Uasin Gishu County has been championing crop diversification over the years to uplift farmers’ living standards and in the end empower the county’s economy.
Many farmers took the initiative and embraced the high value crops drive and are now benefiting highly from the consistent poor yields they got from the normal maize and wheat farming.
Reuben Seroney, County Director Agriculture, Uasin Gishu indicated the diversification journey has been a success so far, “As a county we have benefited from the diversification programme. Several foreign investors have approached us and are willing to invest in our county and this shows the robust programme will not only cater for the county’s food security but also open up markets for our recognition in the international trade markets.”
“We currently have farmers who embraced coffee farming back in 2019 and we are happy to see them reap greater benefits from coffee sales. Normally coffee takes three years to mature but the first harvest can begin in one and half years. An estimate of 1,300 farmers is practicing coffee farming currently,” said Seroney
He pointed out the land under high value crops is in a dynamic mode and it is gradually rising, but currently an estimate of about 1260 acres is under coffee as per the statistics as of July this year. The county has been instrumental in giving farmers free seedlings enabled by their Chebororwa seedlings Nursery to encourage farmers venture into coffee and other high value crops farming.
Abraham Kogo, an established farmer in the county informed that coffee farming has higher profits compared to maize and wheat. “The good thing with coffee is you just plant once and harvest as much as you can. The maintenance cost is also low and when the bushes surrounding coffee trees are managed well, they give out many kilos of cherries which are in good shape and state.”
“The only challenge we have is the drought and during such periods the produce realize low yields. The diseases that come up are manageable and as such it makes this new venture an interesting farming activity” Kogo said.
Another farmer Priscilla Mutahi, a successful farmer in the county indicated. “Currently I am doing a two-acre coffee plantation. To me this has been the best farming practice with an assurance of a ready market and the good prices which is really motivating and enabling uplift our economic development which in the past has been static with no minimal returns.” She informed.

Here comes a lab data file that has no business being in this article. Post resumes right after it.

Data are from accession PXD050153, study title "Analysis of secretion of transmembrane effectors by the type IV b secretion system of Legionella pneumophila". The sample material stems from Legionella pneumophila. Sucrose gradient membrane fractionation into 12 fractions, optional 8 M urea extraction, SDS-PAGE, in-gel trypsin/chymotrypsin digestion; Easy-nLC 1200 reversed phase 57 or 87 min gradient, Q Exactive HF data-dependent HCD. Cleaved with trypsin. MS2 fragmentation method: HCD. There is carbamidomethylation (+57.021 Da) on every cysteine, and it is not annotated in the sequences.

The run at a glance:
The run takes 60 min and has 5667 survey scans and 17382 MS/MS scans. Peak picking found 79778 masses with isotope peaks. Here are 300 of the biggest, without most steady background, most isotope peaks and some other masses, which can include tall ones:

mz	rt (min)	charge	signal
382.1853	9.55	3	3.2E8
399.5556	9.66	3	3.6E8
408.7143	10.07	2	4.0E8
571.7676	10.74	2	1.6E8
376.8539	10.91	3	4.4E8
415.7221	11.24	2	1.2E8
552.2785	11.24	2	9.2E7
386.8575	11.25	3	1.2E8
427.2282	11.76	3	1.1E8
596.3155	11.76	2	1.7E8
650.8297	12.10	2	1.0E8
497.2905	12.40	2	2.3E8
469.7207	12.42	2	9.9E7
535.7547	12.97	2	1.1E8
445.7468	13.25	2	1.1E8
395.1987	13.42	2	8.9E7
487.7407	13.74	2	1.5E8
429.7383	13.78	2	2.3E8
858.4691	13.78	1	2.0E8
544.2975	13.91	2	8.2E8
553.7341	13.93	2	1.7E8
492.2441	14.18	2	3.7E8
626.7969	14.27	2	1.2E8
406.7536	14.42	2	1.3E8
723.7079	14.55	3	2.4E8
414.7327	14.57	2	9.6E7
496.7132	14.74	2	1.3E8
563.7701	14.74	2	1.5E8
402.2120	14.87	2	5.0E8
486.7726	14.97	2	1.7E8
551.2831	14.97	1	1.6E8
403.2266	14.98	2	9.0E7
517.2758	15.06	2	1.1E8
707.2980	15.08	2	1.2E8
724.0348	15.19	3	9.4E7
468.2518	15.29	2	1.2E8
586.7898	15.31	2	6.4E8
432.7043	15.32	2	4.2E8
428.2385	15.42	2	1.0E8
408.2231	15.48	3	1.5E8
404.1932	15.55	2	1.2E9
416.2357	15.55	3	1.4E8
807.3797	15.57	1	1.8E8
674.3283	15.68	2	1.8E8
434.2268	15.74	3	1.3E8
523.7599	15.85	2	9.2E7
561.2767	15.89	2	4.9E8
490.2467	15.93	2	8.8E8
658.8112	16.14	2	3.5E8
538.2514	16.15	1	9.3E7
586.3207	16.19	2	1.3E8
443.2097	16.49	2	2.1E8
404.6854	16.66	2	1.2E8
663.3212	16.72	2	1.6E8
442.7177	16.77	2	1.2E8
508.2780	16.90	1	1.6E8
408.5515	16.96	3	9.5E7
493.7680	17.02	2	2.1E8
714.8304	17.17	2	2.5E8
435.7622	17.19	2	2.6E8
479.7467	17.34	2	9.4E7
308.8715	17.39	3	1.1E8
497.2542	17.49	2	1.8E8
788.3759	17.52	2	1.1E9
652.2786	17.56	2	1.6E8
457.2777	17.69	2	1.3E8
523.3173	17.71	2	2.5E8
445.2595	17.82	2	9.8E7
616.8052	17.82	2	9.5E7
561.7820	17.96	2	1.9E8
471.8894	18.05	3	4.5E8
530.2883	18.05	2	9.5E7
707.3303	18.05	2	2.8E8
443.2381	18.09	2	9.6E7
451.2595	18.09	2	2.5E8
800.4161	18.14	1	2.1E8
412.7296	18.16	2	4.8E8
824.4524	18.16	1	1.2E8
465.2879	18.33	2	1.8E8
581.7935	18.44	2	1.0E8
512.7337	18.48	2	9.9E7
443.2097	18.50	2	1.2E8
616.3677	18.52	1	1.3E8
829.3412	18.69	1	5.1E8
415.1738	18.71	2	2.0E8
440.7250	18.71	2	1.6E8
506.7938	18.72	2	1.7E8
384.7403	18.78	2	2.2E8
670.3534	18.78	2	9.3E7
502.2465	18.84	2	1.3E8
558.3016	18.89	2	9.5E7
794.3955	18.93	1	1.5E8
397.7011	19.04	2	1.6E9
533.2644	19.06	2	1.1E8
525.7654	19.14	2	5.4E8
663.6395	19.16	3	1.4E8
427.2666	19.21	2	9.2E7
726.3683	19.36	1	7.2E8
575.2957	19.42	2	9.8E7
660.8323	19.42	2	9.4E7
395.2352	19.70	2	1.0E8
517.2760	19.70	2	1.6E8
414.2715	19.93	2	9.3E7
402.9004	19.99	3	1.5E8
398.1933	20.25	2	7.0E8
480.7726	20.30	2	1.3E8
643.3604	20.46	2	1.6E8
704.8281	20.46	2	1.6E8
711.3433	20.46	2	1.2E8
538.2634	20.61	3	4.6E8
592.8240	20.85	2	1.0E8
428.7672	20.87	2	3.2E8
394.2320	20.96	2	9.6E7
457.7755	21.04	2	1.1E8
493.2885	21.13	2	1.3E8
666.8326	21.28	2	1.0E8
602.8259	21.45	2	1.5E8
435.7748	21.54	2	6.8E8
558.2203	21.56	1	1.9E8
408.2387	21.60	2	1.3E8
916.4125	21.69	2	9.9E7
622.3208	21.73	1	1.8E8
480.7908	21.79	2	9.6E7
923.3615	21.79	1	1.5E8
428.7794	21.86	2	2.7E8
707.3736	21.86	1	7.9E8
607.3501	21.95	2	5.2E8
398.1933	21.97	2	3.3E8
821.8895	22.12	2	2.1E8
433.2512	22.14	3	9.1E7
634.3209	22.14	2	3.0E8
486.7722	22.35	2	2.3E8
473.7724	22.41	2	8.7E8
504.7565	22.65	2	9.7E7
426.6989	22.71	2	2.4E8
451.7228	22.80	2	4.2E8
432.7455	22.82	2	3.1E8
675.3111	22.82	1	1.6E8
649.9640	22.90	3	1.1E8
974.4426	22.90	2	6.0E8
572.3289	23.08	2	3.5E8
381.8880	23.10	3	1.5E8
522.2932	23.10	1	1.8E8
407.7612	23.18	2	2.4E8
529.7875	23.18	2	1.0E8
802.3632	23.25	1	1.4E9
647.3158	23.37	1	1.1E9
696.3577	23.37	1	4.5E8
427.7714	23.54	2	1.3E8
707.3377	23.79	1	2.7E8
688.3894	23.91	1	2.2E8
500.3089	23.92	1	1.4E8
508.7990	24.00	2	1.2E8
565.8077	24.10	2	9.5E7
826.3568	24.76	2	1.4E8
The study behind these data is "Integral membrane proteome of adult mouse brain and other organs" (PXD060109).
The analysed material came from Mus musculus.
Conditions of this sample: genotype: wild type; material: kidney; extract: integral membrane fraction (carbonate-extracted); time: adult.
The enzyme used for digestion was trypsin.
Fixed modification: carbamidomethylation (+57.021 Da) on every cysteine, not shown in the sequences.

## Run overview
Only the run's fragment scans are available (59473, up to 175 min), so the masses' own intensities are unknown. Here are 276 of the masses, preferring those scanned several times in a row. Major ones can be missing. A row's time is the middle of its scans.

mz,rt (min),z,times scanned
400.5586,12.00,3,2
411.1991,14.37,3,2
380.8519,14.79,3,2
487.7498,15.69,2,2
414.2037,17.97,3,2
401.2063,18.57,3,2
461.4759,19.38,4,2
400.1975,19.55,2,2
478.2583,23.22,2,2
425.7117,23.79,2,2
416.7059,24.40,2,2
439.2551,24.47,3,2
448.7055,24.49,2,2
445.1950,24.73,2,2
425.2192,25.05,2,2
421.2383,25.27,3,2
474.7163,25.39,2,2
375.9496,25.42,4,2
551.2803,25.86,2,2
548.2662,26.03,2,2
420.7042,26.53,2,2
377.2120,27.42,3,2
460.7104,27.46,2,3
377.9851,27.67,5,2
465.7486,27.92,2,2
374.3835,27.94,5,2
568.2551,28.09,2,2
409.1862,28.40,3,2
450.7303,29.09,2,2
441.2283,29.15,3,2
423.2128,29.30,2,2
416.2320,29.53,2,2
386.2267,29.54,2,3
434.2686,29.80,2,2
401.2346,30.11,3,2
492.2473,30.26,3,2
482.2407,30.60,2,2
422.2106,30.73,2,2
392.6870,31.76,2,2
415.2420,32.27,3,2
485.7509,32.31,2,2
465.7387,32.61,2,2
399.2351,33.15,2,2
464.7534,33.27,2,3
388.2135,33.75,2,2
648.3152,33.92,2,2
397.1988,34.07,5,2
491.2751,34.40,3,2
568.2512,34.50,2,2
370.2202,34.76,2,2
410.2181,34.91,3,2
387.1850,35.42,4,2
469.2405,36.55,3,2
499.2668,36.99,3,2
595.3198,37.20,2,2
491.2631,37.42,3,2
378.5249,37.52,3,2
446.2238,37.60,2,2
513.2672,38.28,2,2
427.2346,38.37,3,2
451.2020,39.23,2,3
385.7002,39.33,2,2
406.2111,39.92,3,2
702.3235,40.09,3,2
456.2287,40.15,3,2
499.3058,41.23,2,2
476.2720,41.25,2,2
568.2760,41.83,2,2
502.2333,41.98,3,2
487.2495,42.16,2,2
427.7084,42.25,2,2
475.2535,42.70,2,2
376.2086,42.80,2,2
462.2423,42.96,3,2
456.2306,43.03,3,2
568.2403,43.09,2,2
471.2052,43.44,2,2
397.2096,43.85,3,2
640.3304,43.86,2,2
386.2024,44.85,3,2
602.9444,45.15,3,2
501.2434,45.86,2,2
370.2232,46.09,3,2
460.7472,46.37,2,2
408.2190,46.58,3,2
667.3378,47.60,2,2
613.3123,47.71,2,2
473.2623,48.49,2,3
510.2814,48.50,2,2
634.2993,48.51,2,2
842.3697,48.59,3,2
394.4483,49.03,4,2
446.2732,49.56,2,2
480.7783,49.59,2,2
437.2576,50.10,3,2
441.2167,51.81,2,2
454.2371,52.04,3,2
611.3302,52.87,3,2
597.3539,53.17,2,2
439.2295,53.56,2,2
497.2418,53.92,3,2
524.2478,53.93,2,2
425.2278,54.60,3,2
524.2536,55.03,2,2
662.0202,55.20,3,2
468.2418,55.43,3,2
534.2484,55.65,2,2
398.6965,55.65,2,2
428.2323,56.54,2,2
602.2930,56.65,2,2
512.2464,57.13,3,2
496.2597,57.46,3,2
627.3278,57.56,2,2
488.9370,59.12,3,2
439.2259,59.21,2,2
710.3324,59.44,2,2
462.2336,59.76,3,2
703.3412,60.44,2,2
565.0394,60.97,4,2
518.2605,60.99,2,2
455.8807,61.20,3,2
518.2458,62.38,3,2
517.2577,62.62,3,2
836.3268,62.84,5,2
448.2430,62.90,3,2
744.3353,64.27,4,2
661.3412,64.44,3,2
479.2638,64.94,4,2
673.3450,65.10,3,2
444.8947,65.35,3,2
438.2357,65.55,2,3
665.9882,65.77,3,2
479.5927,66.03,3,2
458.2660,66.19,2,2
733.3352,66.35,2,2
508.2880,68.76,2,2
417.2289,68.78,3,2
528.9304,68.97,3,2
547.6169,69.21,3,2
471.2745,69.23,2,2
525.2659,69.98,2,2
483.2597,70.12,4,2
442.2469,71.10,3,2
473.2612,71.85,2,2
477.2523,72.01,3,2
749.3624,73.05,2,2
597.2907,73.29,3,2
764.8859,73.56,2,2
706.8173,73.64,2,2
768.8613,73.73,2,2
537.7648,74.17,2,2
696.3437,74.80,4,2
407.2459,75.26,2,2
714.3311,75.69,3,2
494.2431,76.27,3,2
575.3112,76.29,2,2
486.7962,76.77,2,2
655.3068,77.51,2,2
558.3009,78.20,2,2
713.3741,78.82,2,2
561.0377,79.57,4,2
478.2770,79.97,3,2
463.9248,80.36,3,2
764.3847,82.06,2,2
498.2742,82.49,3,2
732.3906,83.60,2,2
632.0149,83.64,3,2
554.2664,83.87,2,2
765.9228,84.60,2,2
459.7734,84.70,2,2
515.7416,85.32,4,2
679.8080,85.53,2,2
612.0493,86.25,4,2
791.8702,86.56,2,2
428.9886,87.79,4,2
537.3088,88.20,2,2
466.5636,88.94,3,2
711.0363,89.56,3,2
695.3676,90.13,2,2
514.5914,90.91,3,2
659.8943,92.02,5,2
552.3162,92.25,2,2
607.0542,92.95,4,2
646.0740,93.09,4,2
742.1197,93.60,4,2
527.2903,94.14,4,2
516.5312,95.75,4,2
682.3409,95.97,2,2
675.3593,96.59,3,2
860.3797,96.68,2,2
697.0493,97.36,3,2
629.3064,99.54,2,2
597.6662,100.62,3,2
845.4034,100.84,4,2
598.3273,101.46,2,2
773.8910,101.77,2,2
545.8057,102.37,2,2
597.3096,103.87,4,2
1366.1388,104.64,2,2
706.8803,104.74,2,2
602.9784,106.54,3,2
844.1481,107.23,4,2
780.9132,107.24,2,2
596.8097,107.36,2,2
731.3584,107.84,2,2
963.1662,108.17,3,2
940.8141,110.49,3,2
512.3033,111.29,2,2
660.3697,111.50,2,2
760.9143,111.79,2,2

Priscilla was given about 700 seedlings by the county which she has tirelessly protected and nurtured and she notes it is paying her back handsomely to her it’s a no turning back investment.
“I was doing maize and dairy farming and after learning about diversification, I shifted to coffee farming. Last year I harvested for the first time and managed to get about Sh250,000 from selling the farm produce.” She said.
She added that coffee became the best practice for her which previously other farmers laughed at them for idling with a crop that takes two to three years with no assurance of good yields. I am glad they are now benchmarking our farms to get an insight about coffee farming practices.
Farmers in Uasin Gishu are selling their Coffee-to-Coffee Miller’s Service. A kilogram of coffee is bought at about Kshs.700-800 (the best grade). This is usually good money to farmers compared to normal cash crops they have been planting year in year out.
For Priscilla’s case, she has planted about three acres of coffee with 3000 bushes in 2019. Her last year’s harvest enabled her to get a profit of Sh700,000 and hoping this year the profit will double up. The harvesting season is projected to be between September and December.
Seroney said, the rate at which the county was giving out bursaries to needy students has reduced. This is due to farmers who have accepted to move to high value crops hence earning a decent livelihood which has greatly empowered them.
The tree cover on the land has increased and the department of agriculture is continuously sensitizing farmers to keep embracing diversification. The high value crops have a market locally and internationally hence farmers are assured of greater profits.
In providing the farmers with the know-how in the field of coffee farming, it has been another role in shifting the counties economy from normal cash crops to high value crops.
This will encourage farmers to embrace diversification and uplift the county’s economy being an agricultural hub. It will in future encourage research and value addition centers to be established in further empowering farmers.
By Hassan Adan Ali